3. Killing Them Softly

— With this project, screenwriter/director Andrew Dominik further elevates his credibility with critics. While his efforts have yet to translate to widespread notoriety, cinemaphiles know the quality of his work; first with 2000’s “Chopper”, then “2007’s “The Assassination of Jesse James by the Coward Robert Ford”, and now this. Brad Pitt leads the best ensemble of 2012 and the performances work along with an amazing script, smart direction, fantastic editing and wonderful cinematography. It’s a dark tale but exhibits film craftsmanship at its finest.


2. Zero Dark Thirty

— As I am writing up these blurbs, the big buzz around director Kathryn Bigelow’s film is a parade of politicians, the CIA, and military officials decrying the insinuation that U.S. sponsored/performed torture of detainees led to the credible intelligence that found and (spoiler alert) killed Osama bin Laden. I’d put more weight behind their arguments if this were a documentary but it is not, and Bigelow and screenwriter Mark Boal have recently had to defend their position (; though in the spirit of presenting both sides, you should also read filmmaker Alex Gibney’s take on this ( Gibney’s argument is completely justified and I agree that there is a flaw in how “Zero Dark Thirty” suggests that torture led to usable information, given what we’ve been told up until now. But I point back to the fact that this is not a documentary and people taking it as such only proves how good of a job Bigelow did in presenting her dramatized version of events that the world already knows about. And like with any other movie and especially in real life, one should take the information you’re given and run it through a filter; you shouldn’t compile a knowledge base because someone told you something, you should take what they tell you and draw your own conclusions … sobering or otherwise. ;)


1. Looper

— I’ll admit to quite a bit of hemming and hawing about placing Rian Johnson’s “Looper” atop the 2012 list but in the end, it just felt right. Part of that comes from being the only film I’ve given a 5 out of 5 rating to since 2010. Johnson so expertly crafted a time travel movie, full of action and intelligence, all while presenting it in an almost linear fashion. He even manages to make what should be a complete deal breaker of a story’s evolution work in such a fluid and convincing manner (the abilities of the young boy that Joseph Gordon-Levitt protects). Really, the bottom line to the placement of this movie in my esteem comes down to not having one thing I’d change about it. Usually a film needs to be tightened in some segment due to pacing issues, or there’s a bit of casting to work out, maybe the director needs to learn how to use more than a fish-eye lens (I’m looking at you “Les Misérables”). But here, Johnson simply understands how to translate his vision to screen and he will continue to have my full attention moving forward in a career that saw a small hiccup in his sophomore effort, “The Brothers Bloom”, but between this and his feature debut, “Brick”, his abilities as a filmmaker now have me convinced.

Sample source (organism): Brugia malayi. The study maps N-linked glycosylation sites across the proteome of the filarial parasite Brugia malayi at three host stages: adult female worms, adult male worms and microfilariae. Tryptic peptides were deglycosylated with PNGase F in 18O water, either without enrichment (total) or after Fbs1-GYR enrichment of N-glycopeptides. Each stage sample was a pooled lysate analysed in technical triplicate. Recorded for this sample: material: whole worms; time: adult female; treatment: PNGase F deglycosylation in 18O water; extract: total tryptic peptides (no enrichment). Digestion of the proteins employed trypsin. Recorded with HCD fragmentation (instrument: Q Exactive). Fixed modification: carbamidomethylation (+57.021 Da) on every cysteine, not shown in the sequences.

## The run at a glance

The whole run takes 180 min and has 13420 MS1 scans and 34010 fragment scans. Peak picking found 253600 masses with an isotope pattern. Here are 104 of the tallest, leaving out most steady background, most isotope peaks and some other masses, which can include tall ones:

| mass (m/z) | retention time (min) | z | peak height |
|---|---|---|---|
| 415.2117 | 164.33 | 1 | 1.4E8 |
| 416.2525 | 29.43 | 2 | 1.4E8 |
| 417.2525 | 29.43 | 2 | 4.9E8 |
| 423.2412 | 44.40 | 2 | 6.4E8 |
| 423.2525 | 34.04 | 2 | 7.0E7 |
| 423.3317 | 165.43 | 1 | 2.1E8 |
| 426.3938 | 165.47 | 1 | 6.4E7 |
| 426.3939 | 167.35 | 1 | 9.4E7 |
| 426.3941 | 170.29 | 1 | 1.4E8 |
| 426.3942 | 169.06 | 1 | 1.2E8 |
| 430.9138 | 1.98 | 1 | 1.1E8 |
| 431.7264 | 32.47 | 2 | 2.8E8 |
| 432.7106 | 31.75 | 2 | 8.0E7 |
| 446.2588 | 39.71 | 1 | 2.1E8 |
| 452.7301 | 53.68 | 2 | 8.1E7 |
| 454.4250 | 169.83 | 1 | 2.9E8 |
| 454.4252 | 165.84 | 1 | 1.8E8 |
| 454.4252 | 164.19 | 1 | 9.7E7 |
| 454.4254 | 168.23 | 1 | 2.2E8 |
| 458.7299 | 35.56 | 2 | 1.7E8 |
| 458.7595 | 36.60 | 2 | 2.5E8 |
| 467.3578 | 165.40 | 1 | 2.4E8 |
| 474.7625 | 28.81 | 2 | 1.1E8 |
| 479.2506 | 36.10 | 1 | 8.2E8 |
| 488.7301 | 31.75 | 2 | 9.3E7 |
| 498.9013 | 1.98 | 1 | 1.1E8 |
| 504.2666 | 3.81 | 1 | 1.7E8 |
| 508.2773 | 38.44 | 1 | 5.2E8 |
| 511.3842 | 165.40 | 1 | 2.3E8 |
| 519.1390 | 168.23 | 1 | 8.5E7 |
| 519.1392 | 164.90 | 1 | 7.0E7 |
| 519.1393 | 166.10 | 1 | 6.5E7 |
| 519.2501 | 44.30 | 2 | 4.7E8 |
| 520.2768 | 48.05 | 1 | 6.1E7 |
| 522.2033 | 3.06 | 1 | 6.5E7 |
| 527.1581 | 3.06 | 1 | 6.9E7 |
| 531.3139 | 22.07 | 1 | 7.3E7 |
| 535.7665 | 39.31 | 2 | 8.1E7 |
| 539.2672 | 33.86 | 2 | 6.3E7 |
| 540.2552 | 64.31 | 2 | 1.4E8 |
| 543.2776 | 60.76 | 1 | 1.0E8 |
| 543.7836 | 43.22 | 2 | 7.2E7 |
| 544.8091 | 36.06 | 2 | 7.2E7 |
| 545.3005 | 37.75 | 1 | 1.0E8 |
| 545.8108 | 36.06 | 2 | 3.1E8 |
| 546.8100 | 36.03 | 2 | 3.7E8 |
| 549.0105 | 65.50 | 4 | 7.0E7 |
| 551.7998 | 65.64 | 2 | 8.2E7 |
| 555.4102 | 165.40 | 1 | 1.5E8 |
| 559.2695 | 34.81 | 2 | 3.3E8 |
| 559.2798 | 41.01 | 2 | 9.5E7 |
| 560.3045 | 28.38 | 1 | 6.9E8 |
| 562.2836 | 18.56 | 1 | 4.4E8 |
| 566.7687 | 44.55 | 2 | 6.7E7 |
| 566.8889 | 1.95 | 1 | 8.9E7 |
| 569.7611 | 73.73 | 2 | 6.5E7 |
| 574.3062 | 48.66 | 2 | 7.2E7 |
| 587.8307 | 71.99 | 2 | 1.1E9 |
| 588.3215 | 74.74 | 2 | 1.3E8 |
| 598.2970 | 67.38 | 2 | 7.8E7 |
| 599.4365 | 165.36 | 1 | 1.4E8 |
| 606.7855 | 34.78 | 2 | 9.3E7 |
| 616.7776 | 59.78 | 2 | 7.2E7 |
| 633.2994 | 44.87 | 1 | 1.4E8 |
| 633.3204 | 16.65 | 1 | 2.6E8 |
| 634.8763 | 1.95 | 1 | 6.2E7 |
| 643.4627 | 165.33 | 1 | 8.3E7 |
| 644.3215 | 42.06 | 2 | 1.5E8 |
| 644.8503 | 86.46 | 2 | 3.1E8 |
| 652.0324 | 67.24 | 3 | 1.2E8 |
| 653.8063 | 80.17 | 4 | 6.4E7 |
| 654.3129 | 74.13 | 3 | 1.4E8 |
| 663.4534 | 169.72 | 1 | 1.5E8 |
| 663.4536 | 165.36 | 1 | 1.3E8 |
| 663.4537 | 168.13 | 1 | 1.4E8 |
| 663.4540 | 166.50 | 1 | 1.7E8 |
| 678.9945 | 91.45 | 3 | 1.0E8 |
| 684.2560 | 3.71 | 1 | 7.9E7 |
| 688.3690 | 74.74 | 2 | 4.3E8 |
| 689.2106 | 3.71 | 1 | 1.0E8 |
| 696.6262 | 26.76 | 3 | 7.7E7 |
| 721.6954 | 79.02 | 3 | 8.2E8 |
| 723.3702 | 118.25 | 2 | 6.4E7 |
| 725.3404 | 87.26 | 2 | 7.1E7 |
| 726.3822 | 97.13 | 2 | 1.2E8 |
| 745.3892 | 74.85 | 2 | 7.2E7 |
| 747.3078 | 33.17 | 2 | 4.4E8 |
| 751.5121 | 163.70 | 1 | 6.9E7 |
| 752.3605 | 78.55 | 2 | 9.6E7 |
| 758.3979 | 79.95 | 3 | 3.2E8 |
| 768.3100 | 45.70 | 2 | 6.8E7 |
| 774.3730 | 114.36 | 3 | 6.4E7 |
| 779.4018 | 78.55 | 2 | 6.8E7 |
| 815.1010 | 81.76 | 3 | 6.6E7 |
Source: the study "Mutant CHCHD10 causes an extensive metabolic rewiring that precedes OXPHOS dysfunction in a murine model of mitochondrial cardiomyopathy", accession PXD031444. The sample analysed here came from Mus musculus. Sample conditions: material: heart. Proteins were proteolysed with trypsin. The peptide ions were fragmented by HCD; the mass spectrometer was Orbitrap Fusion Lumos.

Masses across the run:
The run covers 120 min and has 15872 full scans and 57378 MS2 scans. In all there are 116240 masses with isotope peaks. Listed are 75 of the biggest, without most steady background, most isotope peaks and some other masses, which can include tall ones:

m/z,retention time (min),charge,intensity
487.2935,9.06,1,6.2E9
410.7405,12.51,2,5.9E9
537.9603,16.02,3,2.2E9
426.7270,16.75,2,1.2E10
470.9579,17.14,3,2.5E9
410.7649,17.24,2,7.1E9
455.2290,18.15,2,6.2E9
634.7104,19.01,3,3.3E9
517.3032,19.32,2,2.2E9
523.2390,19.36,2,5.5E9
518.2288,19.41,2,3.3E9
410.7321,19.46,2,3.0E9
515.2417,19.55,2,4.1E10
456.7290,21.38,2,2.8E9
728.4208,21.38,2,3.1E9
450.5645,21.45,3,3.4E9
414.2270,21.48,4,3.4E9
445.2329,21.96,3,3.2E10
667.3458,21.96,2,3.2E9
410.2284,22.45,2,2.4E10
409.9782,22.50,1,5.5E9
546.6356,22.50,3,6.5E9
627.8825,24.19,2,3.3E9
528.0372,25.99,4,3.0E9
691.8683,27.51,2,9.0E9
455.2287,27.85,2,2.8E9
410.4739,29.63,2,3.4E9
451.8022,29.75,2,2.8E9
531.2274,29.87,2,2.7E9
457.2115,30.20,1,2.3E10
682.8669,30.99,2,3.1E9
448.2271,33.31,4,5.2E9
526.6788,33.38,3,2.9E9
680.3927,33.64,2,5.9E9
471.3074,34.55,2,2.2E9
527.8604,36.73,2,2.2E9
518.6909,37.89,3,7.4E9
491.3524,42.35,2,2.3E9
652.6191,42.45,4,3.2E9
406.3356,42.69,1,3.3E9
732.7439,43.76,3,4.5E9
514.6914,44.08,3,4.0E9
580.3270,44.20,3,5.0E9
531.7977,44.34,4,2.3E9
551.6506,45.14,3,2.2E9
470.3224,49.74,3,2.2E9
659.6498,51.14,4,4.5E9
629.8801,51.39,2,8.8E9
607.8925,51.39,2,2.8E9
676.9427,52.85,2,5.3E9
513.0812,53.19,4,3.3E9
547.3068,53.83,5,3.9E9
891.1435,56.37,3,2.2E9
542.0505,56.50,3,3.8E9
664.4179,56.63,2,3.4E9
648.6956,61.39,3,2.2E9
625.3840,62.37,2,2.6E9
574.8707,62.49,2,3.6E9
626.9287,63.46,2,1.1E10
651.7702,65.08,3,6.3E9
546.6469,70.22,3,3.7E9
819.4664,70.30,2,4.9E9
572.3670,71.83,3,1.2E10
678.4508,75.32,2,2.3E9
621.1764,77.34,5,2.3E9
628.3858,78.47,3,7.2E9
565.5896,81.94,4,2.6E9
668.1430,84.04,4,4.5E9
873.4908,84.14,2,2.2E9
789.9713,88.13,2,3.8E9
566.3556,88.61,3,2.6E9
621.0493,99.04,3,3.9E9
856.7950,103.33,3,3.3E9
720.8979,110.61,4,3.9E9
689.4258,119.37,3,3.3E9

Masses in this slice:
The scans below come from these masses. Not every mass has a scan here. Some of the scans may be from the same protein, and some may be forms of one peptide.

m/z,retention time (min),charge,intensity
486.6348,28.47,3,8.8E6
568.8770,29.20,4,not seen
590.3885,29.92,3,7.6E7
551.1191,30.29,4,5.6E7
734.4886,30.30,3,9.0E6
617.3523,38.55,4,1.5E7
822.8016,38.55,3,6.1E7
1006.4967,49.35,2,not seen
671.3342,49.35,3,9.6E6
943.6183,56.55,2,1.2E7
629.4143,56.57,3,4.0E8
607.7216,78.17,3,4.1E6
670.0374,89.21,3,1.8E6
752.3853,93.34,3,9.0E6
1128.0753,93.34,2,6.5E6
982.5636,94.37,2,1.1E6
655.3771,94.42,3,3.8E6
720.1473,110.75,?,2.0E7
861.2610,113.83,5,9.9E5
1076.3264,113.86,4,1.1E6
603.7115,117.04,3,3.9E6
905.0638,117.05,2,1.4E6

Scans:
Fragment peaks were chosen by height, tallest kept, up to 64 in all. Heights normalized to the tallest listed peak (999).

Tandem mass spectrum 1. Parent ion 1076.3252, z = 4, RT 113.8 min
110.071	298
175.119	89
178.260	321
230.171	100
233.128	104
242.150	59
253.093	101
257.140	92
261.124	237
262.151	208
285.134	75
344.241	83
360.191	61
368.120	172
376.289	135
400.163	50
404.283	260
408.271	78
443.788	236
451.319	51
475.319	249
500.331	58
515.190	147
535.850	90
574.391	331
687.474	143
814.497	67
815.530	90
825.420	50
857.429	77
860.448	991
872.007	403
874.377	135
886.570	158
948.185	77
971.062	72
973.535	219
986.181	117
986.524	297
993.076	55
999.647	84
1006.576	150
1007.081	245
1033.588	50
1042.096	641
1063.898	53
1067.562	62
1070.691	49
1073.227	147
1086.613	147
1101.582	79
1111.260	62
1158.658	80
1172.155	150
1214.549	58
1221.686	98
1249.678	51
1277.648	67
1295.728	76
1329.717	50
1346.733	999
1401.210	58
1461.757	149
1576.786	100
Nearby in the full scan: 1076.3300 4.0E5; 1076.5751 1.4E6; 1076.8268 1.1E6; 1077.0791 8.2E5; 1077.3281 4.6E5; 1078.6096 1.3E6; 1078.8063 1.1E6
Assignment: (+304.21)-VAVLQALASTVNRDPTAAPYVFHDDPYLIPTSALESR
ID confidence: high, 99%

The Worst Films of the Year:

10. John Carter

— The odd thing about “John Carter” (*cough* of Mars) is that it’s the basis for so much of the classic science fiction that has fascinated the world many times over. Part of its downfall is being last to the party in terms of worldwide cinematic exposure. In 2012, you can’t come out with a movie that resembles a Star Wars Prequel and not expect to get hammered. And while it’s better than the Prequels George Lucas inflicted upon the populace, the pacing issues alone are enough to keep me from ever telling someone “Hey, you know what, you should see that John Carter movie.”


9. The Twilight Saga: Breaking Dawn – Part 2

— I doubt the inclusion of a Twilight movie on this list is much of a surprise. The franchise proved that you don’t need to write good scripts, have good direction, or exhibit good acting to make tons and tons of cash. This last installment follows in the footsteps of its forebearers and aside from the Twihards sucked in by the angst and glitter, those who find enjoyment in bad filmmaking are about the only others who could handle all this suckitude.


8. Dark Shadows